Friday, September 07, 2007

The New Math

My sisters were in elementary when Georgia revised its mathematics curriculum, and everyone called it “the new math.” Okay, that has been a long time, and I don’t remember what was new about it. Mom didn’t like it much; I do recall that. She had trouble helping with homework. and yes, my mother did help with homework.

Higher mathematics was never my forte, but I have generally been competent with practical math. I balance the checkbook, manage the budget, and can figure my grades if the electronic gradebook suddenly goes sicko. However, I can’t figure out how my current publisher decides how much to pay me. Oh, I have a contract, but what it states doesn’t jive with what is on the statements.

There isn’t much money from Booklocker, my original self-pub outfit, but the process is straightforward and the paltry sums paid are consistent. On those rare occasions when someone purchases a copy of The Gift Horse from Amazon, I get a small percentage of the sale, $2.39 to be exact. (Aside: For that bit of income, folks like “my old pal” Cheryl get to post flaming reviews on Amazon.) If that same book is purchased from Booklocker, I get $5.58, or if the reader buys an eBook, I get half the purchase price, since eBooks have lower inherent costs. While I haven’t made much money with Booklocker, I haven’t lost any either.

During the first six months of 2007, WCP reported two copies of Trinity on Tylos sold via Amazon. My contract states that I get 7.5% of print sales, which is not as good as Booklocker, but is not an unusual percentage. However, when that customer pays $17.95 at Amazon, I only get 7.5% of $3.82 (29 cents), not the cover price. Oh, wait, that was last quarter; this quarter I got 7.5% of $6.22 (48 cents) per print copy sold via Amazon. I don’t understand it. Nor do I understand why royalties for a $5.99 eBook are stated as 30% of $2.55 (68 cents) for a Fictionwise eBook sale in 2007, but sales per title from that vendor were only 18 cents per download in 2006. Mom was much better at math than I am, but I’ll bet she would not have understood this “new math” either.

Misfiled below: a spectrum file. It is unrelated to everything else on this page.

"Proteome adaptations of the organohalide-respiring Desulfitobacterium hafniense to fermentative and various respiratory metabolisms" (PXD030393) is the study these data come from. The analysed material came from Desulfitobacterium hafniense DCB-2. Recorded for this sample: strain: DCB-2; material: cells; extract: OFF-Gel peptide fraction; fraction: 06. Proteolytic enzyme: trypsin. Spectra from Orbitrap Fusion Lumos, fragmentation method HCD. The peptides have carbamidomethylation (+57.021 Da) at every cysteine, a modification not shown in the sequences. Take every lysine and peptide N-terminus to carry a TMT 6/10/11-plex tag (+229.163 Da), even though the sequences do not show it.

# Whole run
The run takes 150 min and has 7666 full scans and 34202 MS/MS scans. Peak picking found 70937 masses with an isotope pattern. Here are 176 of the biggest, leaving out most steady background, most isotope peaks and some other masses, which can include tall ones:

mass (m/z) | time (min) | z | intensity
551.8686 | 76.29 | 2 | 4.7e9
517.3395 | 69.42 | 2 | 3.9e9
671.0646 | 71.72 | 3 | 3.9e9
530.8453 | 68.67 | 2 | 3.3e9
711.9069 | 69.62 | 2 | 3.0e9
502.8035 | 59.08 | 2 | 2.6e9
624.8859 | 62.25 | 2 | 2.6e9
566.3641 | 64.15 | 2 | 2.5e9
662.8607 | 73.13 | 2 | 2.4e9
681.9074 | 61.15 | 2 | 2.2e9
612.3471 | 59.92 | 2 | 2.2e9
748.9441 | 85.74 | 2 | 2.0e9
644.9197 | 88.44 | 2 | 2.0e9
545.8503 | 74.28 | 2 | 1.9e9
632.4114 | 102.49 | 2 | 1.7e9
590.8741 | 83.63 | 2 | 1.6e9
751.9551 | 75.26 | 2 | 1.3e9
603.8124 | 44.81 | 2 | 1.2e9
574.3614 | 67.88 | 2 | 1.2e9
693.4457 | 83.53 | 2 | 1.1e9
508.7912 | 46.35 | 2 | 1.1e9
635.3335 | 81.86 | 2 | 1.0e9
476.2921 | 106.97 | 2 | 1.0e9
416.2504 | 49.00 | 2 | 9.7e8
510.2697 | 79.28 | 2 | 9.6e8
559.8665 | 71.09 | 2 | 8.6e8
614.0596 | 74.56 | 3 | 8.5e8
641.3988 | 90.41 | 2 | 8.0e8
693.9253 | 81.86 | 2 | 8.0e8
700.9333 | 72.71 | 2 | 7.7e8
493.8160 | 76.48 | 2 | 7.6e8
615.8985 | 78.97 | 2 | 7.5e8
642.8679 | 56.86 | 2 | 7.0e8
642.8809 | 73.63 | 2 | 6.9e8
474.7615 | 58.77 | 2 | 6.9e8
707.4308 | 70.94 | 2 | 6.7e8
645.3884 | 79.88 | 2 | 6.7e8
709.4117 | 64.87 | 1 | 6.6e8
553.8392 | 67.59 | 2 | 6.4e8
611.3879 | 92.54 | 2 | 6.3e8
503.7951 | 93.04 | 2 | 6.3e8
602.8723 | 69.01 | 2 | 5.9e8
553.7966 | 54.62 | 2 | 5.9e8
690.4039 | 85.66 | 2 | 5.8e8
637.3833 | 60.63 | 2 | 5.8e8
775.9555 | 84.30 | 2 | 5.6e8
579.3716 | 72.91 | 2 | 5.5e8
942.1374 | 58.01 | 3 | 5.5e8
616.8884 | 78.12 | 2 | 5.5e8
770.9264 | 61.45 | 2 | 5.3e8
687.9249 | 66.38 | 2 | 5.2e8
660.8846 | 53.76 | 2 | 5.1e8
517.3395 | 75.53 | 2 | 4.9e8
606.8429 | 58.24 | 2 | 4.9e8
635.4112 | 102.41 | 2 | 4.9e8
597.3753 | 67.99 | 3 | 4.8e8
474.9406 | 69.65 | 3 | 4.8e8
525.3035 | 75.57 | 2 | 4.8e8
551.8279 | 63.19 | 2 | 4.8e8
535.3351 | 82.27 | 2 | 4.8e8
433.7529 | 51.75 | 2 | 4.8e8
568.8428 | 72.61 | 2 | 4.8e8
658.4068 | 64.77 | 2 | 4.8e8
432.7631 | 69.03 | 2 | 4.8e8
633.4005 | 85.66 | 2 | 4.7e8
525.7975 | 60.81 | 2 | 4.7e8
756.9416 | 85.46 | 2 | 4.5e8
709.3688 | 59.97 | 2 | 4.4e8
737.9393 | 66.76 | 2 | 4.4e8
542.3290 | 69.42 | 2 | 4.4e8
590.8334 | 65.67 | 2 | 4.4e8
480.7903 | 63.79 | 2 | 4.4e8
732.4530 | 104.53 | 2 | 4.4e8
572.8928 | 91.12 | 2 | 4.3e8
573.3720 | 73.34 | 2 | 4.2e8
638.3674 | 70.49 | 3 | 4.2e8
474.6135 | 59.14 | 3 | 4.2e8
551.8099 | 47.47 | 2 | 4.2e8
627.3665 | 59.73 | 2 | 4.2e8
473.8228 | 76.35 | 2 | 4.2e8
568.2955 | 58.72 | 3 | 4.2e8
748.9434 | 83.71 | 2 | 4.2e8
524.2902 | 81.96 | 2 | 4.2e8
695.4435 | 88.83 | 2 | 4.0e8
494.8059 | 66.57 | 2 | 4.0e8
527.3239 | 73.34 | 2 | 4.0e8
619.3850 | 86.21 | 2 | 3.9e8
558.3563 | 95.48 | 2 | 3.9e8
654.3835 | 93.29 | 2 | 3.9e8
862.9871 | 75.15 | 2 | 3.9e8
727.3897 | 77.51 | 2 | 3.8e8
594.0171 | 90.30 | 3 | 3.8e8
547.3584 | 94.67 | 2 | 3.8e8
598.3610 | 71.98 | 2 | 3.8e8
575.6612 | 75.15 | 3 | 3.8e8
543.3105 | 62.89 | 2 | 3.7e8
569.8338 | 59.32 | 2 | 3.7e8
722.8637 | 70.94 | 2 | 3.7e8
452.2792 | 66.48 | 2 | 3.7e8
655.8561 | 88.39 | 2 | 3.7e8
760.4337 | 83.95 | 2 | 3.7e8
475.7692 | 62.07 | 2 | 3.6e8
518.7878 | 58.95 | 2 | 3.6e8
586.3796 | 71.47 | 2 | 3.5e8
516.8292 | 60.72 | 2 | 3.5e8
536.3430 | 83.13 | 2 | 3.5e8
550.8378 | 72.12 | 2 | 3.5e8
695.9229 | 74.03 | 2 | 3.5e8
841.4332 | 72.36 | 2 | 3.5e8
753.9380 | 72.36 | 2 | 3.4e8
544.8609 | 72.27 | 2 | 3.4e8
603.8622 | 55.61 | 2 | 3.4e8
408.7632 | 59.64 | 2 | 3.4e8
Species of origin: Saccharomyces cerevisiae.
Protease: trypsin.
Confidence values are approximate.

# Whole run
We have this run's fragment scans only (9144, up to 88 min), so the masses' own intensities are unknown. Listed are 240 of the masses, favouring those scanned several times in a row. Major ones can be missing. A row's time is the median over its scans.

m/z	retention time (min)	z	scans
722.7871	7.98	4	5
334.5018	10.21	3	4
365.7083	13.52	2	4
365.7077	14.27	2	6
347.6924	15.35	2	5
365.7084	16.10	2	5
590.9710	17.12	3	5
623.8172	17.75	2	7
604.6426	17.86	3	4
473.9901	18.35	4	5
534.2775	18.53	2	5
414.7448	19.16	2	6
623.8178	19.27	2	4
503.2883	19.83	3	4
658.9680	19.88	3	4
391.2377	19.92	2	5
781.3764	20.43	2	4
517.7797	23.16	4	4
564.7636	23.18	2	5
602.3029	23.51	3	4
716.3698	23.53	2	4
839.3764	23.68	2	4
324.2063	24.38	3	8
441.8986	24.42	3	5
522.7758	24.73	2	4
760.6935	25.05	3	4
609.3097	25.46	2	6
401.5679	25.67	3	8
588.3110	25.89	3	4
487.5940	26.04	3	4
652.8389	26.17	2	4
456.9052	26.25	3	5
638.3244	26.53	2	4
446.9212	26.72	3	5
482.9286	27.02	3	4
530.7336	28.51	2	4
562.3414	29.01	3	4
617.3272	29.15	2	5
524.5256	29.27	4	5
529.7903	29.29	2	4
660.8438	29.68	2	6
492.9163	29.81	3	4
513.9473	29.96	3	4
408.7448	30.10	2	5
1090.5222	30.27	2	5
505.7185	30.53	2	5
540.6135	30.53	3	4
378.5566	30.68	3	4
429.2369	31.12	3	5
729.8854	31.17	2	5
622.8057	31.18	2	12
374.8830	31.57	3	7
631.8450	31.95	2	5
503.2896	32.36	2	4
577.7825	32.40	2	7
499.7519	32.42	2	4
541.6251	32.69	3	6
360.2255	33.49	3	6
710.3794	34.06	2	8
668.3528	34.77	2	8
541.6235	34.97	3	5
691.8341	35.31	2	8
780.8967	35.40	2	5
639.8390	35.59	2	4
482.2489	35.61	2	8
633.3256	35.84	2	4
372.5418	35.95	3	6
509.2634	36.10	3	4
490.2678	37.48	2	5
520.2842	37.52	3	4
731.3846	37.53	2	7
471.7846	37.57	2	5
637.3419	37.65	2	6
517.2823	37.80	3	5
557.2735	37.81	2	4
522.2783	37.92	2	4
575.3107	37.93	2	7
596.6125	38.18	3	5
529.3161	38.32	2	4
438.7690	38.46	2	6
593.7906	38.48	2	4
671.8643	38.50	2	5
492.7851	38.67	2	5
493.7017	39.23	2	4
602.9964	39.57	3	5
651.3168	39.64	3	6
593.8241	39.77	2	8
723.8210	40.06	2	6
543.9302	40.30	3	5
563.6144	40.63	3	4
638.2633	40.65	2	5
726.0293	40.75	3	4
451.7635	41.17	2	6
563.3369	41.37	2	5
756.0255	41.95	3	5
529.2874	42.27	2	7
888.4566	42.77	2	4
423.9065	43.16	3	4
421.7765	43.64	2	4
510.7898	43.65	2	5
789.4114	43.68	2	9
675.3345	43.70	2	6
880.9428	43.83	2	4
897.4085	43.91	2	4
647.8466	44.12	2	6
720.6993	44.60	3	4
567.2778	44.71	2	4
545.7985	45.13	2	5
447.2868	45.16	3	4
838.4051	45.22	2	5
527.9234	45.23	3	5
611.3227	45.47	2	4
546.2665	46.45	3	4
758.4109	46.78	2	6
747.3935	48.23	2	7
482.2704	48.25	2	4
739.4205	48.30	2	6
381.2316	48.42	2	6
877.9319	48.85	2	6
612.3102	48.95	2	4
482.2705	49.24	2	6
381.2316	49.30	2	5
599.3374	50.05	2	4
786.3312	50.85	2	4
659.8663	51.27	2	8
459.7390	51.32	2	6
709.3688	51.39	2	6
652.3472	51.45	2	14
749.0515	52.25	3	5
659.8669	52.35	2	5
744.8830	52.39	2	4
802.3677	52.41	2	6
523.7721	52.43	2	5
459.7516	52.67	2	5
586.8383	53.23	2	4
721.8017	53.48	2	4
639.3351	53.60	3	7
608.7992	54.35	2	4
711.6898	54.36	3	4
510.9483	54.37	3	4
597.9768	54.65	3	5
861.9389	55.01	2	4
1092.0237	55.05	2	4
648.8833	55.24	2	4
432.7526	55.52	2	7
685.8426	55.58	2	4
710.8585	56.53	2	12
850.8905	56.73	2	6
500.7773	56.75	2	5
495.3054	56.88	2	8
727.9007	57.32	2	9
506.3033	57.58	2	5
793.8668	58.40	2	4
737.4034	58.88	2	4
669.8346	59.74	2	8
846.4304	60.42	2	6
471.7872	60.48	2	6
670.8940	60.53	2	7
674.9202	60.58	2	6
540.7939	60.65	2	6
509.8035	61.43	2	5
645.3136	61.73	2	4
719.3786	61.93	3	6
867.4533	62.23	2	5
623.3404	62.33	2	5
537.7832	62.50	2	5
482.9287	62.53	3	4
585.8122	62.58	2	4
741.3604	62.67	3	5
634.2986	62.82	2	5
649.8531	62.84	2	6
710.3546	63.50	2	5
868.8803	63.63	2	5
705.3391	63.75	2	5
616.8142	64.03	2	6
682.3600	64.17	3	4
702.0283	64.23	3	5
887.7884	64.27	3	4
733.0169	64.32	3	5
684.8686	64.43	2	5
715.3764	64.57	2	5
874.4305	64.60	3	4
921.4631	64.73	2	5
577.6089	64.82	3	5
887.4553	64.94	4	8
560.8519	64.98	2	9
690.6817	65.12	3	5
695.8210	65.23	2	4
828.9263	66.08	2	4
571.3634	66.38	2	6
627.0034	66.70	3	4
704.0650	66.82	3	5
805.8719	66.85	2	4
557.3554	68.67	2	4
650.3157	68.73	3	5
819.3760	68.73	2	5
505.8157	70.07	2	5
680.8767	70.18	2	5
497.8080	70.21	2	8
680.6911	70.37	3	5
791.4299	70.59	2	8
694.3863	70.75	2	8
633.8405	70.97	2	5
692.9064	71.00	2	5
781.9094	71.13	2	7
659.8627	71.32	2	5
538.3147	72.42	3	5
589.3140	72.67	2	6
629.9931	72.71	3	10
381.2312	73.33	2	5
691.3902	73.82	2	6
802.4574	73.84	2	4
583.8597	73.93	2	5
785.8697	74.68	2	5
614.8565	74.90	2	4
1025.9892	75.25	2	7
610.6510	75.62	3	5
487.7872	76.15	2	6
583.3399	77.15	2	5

According to that practical math that I do understand, six months of royalties for Trinity on Tylos (however WCP figures them) pays the about the same as teaching for eight minutes at my part-time technical college job.

I do enjoy writing, and I can’t imagine not writing. This entry is not about disliking writing or publishing, but perhaps it will give perspective on the question,“When is your next book coming out?” The answer is, I might consider trying again, just as soon as I understand this new math.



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